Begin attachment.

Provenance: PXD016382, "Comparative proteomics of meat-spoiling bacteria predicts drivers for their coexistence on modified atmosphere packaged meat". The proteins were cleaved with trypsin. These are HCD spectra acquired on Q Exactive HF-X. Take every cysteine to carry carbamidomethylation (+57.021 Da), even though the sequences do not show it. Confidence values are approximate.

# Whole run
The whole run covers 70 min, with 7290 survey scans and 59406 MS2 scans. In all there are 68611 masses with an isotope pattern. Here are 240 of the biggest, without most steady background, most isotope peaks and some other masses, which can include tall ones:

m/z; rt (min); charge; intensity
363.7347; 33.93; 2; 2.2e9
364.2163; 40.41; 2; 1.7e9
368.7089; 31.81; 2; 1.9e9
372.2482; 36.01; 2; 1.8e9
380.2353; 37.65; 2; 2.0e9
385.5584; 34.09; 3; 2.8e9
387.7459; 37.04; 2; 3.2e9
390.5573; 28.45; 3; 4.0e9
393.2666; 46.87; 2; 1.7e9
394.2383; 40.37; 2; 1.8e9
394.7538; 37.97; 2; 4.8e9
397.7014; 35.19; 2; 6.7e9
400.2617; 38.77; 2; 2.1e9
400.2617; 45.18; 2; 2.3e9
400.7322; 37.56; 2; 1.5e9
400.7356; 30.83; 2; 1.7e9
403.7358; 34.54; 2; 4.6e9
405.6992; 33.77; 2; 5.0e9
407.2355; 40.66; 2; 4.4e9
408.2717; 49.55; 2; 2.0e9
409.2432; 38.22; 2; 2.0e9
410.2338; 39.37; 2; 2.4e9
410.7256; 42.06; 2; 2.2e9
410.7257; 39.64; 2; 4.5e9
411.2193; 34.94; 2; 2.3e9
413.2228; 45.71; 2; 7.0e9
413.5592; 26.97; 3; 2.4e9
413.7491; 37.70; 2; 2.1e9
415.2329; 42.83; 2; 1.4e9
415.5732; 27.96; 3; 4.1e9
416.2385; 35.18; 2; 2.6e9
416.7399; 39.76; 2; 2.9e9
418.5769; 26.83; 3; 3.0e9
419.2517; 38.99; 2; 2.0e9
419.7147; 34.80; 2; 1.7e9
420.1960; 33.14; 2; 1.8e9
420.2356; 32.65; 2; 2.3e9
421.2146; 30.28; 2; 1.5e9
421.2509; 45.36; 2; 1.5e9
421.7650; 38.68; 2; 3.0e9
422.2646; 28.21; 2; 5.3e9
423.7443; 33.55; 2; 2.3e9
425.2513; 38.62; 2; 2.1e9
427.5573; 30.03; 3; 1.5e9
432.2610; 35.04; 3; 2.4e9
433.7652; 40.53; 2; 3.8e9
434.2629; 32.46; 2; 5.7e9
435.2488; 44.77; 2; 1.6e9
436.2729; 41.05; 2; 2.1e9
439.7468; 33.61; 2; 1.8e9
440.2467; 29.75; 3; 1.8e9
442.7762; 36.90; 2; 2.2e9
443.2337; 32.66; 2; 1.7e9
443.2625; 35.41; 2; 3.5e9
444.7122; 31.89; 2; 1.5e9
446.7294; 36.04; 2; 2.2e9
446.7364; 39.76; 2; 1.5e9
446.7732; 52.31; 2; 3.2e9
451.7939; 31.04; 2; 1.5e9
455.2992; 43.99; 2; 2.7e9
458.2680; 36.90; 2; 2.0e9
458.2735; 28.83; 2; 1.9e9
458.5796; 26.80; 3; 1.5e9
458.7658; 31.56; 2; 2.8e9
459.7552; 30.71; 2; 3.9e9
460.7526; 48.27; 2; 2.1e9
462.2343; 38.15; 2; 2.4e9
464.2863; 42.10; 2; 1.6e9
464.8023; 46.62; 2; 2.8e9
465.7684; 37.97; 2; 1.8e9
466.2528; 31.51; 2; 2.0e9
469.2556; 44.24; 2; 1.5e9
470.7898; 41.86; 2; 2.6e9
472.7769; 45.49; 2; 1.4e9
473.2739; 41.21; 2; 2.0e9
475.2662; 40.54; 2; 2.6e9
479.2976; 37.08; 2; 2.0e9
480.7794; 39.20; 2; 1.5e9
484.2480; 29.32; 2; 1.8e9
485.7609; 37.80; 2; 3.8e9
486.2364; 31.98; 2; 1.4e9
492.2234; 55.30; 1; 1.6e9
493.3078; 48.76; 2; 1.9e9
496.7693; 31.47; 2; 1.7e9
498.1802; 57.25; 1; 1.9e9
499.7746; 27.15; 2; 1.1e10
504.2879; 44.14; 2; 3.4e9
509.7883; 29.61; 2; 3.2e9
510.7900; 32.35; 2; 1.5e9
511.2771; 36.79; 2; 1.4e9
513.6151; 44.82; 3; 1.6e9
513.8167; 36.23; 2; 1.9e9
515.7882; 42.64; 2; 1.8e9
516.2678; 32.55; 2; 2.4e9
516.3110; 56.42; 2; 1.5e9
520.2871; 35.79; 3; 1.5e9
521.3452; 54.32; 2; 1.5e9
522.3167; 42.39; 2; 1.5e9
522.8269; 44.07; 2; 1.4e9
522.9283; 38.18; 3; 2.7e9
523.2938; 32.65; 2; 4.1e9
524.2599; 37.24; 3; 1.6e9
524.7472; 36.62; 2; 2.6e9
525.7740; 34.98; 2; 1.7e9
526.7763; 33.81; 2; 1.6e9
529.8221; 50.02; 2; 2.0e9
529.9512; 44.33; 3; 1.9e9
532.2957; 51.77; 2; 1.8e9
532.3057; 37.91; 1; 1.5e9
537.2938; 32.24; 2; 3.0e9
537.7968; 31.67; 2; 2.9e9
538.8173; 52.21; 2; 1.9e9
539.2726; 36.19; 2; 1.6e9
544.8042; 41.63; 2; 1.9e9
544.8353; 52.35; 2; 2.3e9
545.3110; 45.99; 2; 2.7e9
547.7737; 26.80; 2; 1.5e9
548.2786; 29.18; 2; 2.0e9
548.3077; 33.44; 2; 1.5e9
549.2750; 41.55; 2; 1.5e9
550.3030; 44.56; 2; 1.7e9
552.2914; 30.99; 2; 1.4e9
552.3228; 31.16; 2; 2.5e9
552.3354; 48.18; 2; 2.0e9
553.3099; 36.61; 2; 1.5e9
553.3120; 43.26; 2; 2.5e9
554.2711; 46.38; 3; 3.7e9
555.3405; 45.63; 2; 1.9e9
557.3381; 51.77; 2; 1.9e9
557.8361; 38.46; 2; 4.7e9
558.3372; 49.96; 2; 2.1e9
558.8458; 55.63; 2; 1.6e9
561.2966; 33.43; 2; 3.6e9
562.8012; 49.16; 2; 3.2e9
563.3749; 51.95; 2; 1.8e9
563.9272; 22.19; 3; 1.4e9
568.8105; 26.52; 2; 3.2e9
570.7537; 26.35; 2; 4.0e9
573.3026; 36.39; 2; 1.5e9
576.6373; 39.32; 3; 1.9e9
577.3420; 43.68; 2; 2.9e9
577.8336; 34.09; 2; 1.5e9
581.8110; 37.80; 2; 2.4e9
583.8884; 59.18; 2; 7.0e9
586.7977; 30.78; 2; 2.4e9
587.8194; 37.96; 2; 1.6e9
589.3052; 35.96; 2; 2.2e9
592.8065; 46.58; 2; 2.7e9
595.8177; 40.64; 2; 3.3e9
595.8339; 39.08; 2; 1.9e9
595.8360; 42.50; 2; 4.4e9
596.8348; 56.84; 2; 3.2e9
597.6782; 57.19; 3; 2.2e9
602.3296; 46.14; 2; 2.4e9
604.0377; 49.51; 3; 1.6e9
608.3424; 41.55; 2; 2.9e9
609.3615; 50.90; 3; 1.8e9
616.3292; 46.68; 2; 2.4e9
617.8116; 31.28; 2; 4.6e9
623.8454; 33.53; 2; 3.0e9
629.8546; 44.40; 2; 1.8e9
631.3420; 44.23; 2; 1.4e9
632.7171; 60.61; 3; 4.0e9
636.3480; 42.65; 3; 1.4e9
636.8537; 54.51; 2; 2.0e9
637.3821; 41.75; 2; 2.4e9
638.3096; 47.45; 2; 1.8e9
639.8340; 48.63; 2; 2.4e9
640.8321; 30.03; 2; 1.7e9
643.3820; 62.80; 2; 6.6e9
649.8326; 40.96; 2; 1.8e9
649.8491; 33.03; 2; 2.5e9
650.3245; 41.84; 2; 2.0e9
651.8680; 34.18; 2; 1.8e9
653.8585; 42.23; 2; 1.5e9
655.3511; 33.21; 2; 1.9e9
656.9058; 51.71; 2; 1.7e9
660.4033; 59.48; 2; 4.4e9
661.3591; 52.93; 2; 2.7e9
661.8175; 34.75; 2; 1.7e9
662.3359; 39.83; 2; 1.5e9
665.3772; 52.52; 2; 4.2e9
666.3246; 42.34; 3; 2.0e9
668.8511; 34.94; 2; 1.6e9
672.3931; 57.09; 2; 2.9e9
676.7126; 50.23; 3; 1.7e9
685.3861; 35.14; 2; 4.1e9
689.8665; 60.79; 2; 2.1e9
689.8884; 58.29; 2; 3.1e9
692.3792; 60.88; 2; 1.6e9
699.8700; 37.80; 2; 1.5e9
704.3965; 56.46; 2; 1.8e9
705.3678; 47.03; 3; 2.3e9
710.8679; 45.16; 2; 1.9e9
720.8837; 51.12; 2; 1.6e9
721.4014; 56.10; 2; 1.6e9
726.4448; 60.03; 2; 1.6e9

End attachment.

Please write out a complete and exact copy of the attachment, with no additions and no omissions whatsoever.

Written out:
Provenance: PXD016382, "Comparative proteomics of meat-spoiling bacteria predicts drivers for their coexistence on modified atmosphere packaged meat". The proteins were cleaved with trypsin. These are HCD spectra acquired on Q Exactive HF-X. Take every cysteine to carry carbamidomethylation (+57.021 Da), even though the sequences do not show it. Confidence values are approximate.

# Whole run
The whole run covers 70 min, with 7290 survey scans and 59406 MS2 scans. In all there are 68611 masses with an isotope pattern. Here are 240 of the biggest, without most steady background, most isotope peaks and some other masses, which can include tall ones:

m/z; rt (min); charge; intensity
363.7347; 33.93; 2; 2.2e9
364.2163; 40.41; 2; 1.7e9
368.7089; 31.81; 2; 1.9e9
372.2482; 36.01; 2; 1.8e9
380.2353; 37.65; 2; 2.0e9
385.5584; 34.09; 3; 2.8e9
387.7459; 37.04; 2; 3.2e9
390.5573; 28.45; 3; 4.0e9
393.2666; 46.87; 2; 1.7e9
394.2383; 40.37; 2; 1.8e9
394.7538; 37.97; 2; 4.8e9
397.7014; 35.19; 2; 6.7e9
400.2617; 38.77; 2; 2.1e9
400.2617; 45.18; 2; 2.3e9
400.7322; 37.56; 2; 1.5e9
400.7356; 30.83; 2; 1.7e9
403.7358; 34.54; 2; 4.6e9
405.6992; 33.77; 2; 5.0e9
407.2355; 40.66; 2; 4.4e9
408.2717; 49.55; 2; 2.0e9
409.2432; 38.22; 2; 2.0e9
410.2338; 39.37; 2; 2.4e9
410.7256; 42.06; 2; 2.2e9
410.7257; 39.64; 2; 4.5e9
411.2193; 34.94; 2; 2.3e9
413.2228; 45.71; 2; 7.0e9
413.5592; 26.97; 3; 2.4e9
413.7491; 37.70; 2; 2.1e9
415.2329; 42.83; 2; 1.4e9
415.5732; 27.96; 3; 4.1e9
416.2385; 35.18; 2; 2.6e9
416.7399; 39.76; 2; 2.9e9
418.5769; 26.83; 3; 3.0e9
419.2517; 38.99; 2; 2.0e9
419.7147; 34.80; 2; 1.7e9
420.1960; 33.14; 2; 1.8e9
420.2356; 32.65; 2; 2.3e9
421.2146; 30.28; 2; 1.5e9
421.2509; 45.36; 2; 1.5e9
421.7650; 38.68; 2; 3.0e9
422.2646; 28.21; 2; 5.3e9
423.7443; 33.55; 2; 2.3e9
425.2513; 38.62; 2; 2.1e9
427.5573; 30.03; 3; 1.5e9
432.2610; 35.04; 3; 2.4e9
433.7652; 40.53; 2; 3.8e9
434.2629; 32.46; 2; 5.7e9
435.2488; 44.77; 2; 1.6e9
436.2729; 41.05; 2; 2.1e9
439.7468; 33.61; 2; 1.8e9
440.2467; 29.75; 3; 1.8e9
442.7762; 36.90; 2; 2.2e9
443.2337; 32.66; 2; 1.7e9
443.2625; 35.41; 2; 3.5e9
444.7122; 31.89; 2; 1.5e9
446.7294; 36.04; 2; 2.2e9
446.7364; 39.76; 2; 1.5e9
446.7732; 52.31; 2; 3.2e9
451.7939; 31.04; 2; 1.5e9
455.2992; 43.99; 2; 2.7e9
458.2680; 36.90; 2; 2.0e9
458.2735; 28.83; 2; 1.9e9
458.5796; 26.80; 3; 1.5e9
458.7658; 31.56; 2; 2.8e9
459.7552; 30.71; 2; 3.9e9
460.7526; 48.27; 2; 2.1e9
462.2343; 38.15; 2; 2.4e9
464.2863; 42.10; 2; 1.6e9
464.8023; 46.62; 2; 2.8e9
465.7684; 37.97; 2; 1.8e9
466.2528; 31.51; 2; 2.0e9
469.2556; 44.24; 2; 1.5e9
470.7898; 41.86; 2; 2.6e9
472.7769; 45.49; 2; 1.4e9
473.2739; 41.21; 2; 2.0e9
475.2662; 40.54; 2; 2.6e9
479.2976; 37.08; 2; 2.0e9
480.7794; 39.20; 2; 1.5e9
484.2480; 29.32; 2; 1.8e9
485.7609; 37.80; 2; 3.8e9
486.2364; 31.98; 2; 1.4e9
492.2234; 55.30; 1; 1.6e9
493.3078; 48.76; 2; 1.9e9
496.7693; 31.47; 2; 1.7e9
498.1802; 57.25; 1; 1.9e9
499.7746; 27.15; 2; 1.1e10
504.2879; 44.14; 2; 3.4e9
509.7883; 29.61; 2; 3.2e9
510.7900; 32.35; 2; 1.5e9
511.2771; 36.79; 2; 1.4e9
513.6151; 44.82; 3; 1.6e9
513.8167; 36.23; 2; 1.9e9
515.7882; 42.64; 2; 1.8e9
516.2678; 32.55; 2; 2.4e9
516.3110; 56.42; 2; 1.5e9
520.2871; 35.79; 3; 1.5e9
521.3452; 54.32; 2; 1.5e9
522.3167; 42.39; 2; 1.5e9
522.8269; 44.07; 2; 1.4e9
522.9283; 38.18; 3; 2.7e9
523.2938; 32.65; 2; 4.1e9
524.2599; 37.24; 3; 1.6e9
524.7472; 36.62; 2; 2.6e9
525.7740; 34.98; 2; 1.7e9
526.7763; 33.81; 2; 1.6e9
529.8221; 50.02; 2; 2.0e9
529.9512; 44.33; 3; 1.9e9
532.2957; 51.77; 2; 1.8e9
532.3057; 37.91; 1; 1.5e9
537.2938; 32.24; 2; 3.0e9
537.7968; 31.67; 2; 2.9e9
538.8173; 52.21; 2; 1.9e9
539.2726; 36.19; 2; 1.6e9
544.8042; 41.63; 2; 1.9e9
544.8353; 52.35; 2; 2.3e9
545.3110; 45.99; 2; 2.7e9
547.7737; 26.80; 2; 1.5e9
548.2786; 29.18; 2; 2.0e9
548.3077; 33.44; 2; 1.5e9
549.2750; 41.55; 2; 1.5e9
550.3030; 44.56; 2; 1.7e9
552.2914; 30.99; 2; 1.4e9
552.3228; 31.16; 2; 2.5e9
552.3354; 48.18; 2; 2.0e9
553.3099; 36.61; 2; 1.5e9
553.3120; 43.26; 2; 2.5e9
554.2711; 46.38; 3; 3.7e9
555.3405; 45.63; 2; 1.9e9
557.3381; 51.77; 2; 1.9e9
557.8361; 38.46; 2; 4.7e9
558.3372; 49.96; 2; 2.1e9
558.8458; 55.63; 2; 1.6e9
561.2966; 33.43; 2; 3.6e9
562.8012; 49.16; 2; 3.2e9
563.3749; 51.95; 2; 1.8e9
563.9272; 22.19; 3; 1.4e9
568.8105; 26.52; 2; 3.2e9
570.7537; 26.35; 2; 4.0e9
573.3026; 36.39; 2; 1.5e9
576.6373; 39.32; 3; 1.9e9
577.3420; 43.68; 2; 2.9e9
577.8336; 34.09; 2; 1.5e9
581.8110; 37.80; 2; 2.4e9
583.8884; 59.18; 2; 7.0e9
586.7977; 30.78; 2; 2.4e9
587.8194; 37.96; 2; 1.6e9
589.3052; 35.96; 2; 2.2e9
592.8065; 46.58; 2; 2.7e9
595.8177; 40.64; 2; 3.3e9
595.8339; 39.08; 2; 1.9e9
595.8360; 42.50; 2; 4.4e9
596.8348; 56.84; 2; 3.2e9
597.6782; 57.19; 3; 2.2e9
602.3296; 46.14; 2; 2.4e9
604.0377; 49.51; 3; 1.6e9
608.3424; 41.55; 2; 2.9e9
609.3615; 50.90; 3; 1.8e9
616.3292; 46.68; 2; 2.4e9
617.8116; 31.28; 2; 4.6e9
623.8454; 33.53; 2; 3.0e9
629.8546; 44.40; 2; 1.8e9
631.3420; 44.23; 2; 1.4e9
632.7171; 60.61; 3; 4.0e9
636.3480; 42.65; 3; 1.4e9
636.8537; 54.51; 2; 2.0e9
637.3821; 41.75; 2; 2.4e9
638.3096; 47.45; 2; 1.8e9
639.8340; 48.63; 2; 2.4e9
640.8321; 30.03; 2; 1.7e9
643.3820; 62.80; 2; 6.6e9
649.8326; 40.96; 2; 1.8e9
649.8491; 33.03; 2; 2.5e9
650.3245; 41.84; 2; 2.0e9
651.8680; 34.18; 2; 1.8e9
653.8585; 42.23; 2; 1.5e9
655.3511; 33.21; 2; 1.9e9
656.9058; 51.71; 2; 1.7e9
660.4033; 59.48; 2; 4.4e9
661.3591; 52.93; 2; 2.7e9
661.8175; 34.75; 2; 1.7e9
662.3359; 39.83; 2; 1.5e9
665.3772; 52.52; 2; 4.2e9
666.3246; 42.34; 3; 2.0e9
668.8511; 34.94; 2; 1.6e9
672.3931; 57.09; 2; 2.9e9
676.7126; 50.23; 3; 1.7e9
685.3861; 35.14; 2; 4.1e9
689.8665; 60.79; 2; 2.1e9
689.8884; 58.29; 2; 3.1e9
692.3792; 60.88; 2; 1.6e9
699.8700; 37.80; 2; 1.5e9
704.3965; 56.46; 2; 1.8e9
705.3678; 47.03; 3; 2.3e9
710.8679; 45.16; 2; 1.9e9
720.8837; 51.12; 2; 1.6e9
721.4014; 56.10; 2; 1.6e9
726.4448; 60.03; 2; 1.6e9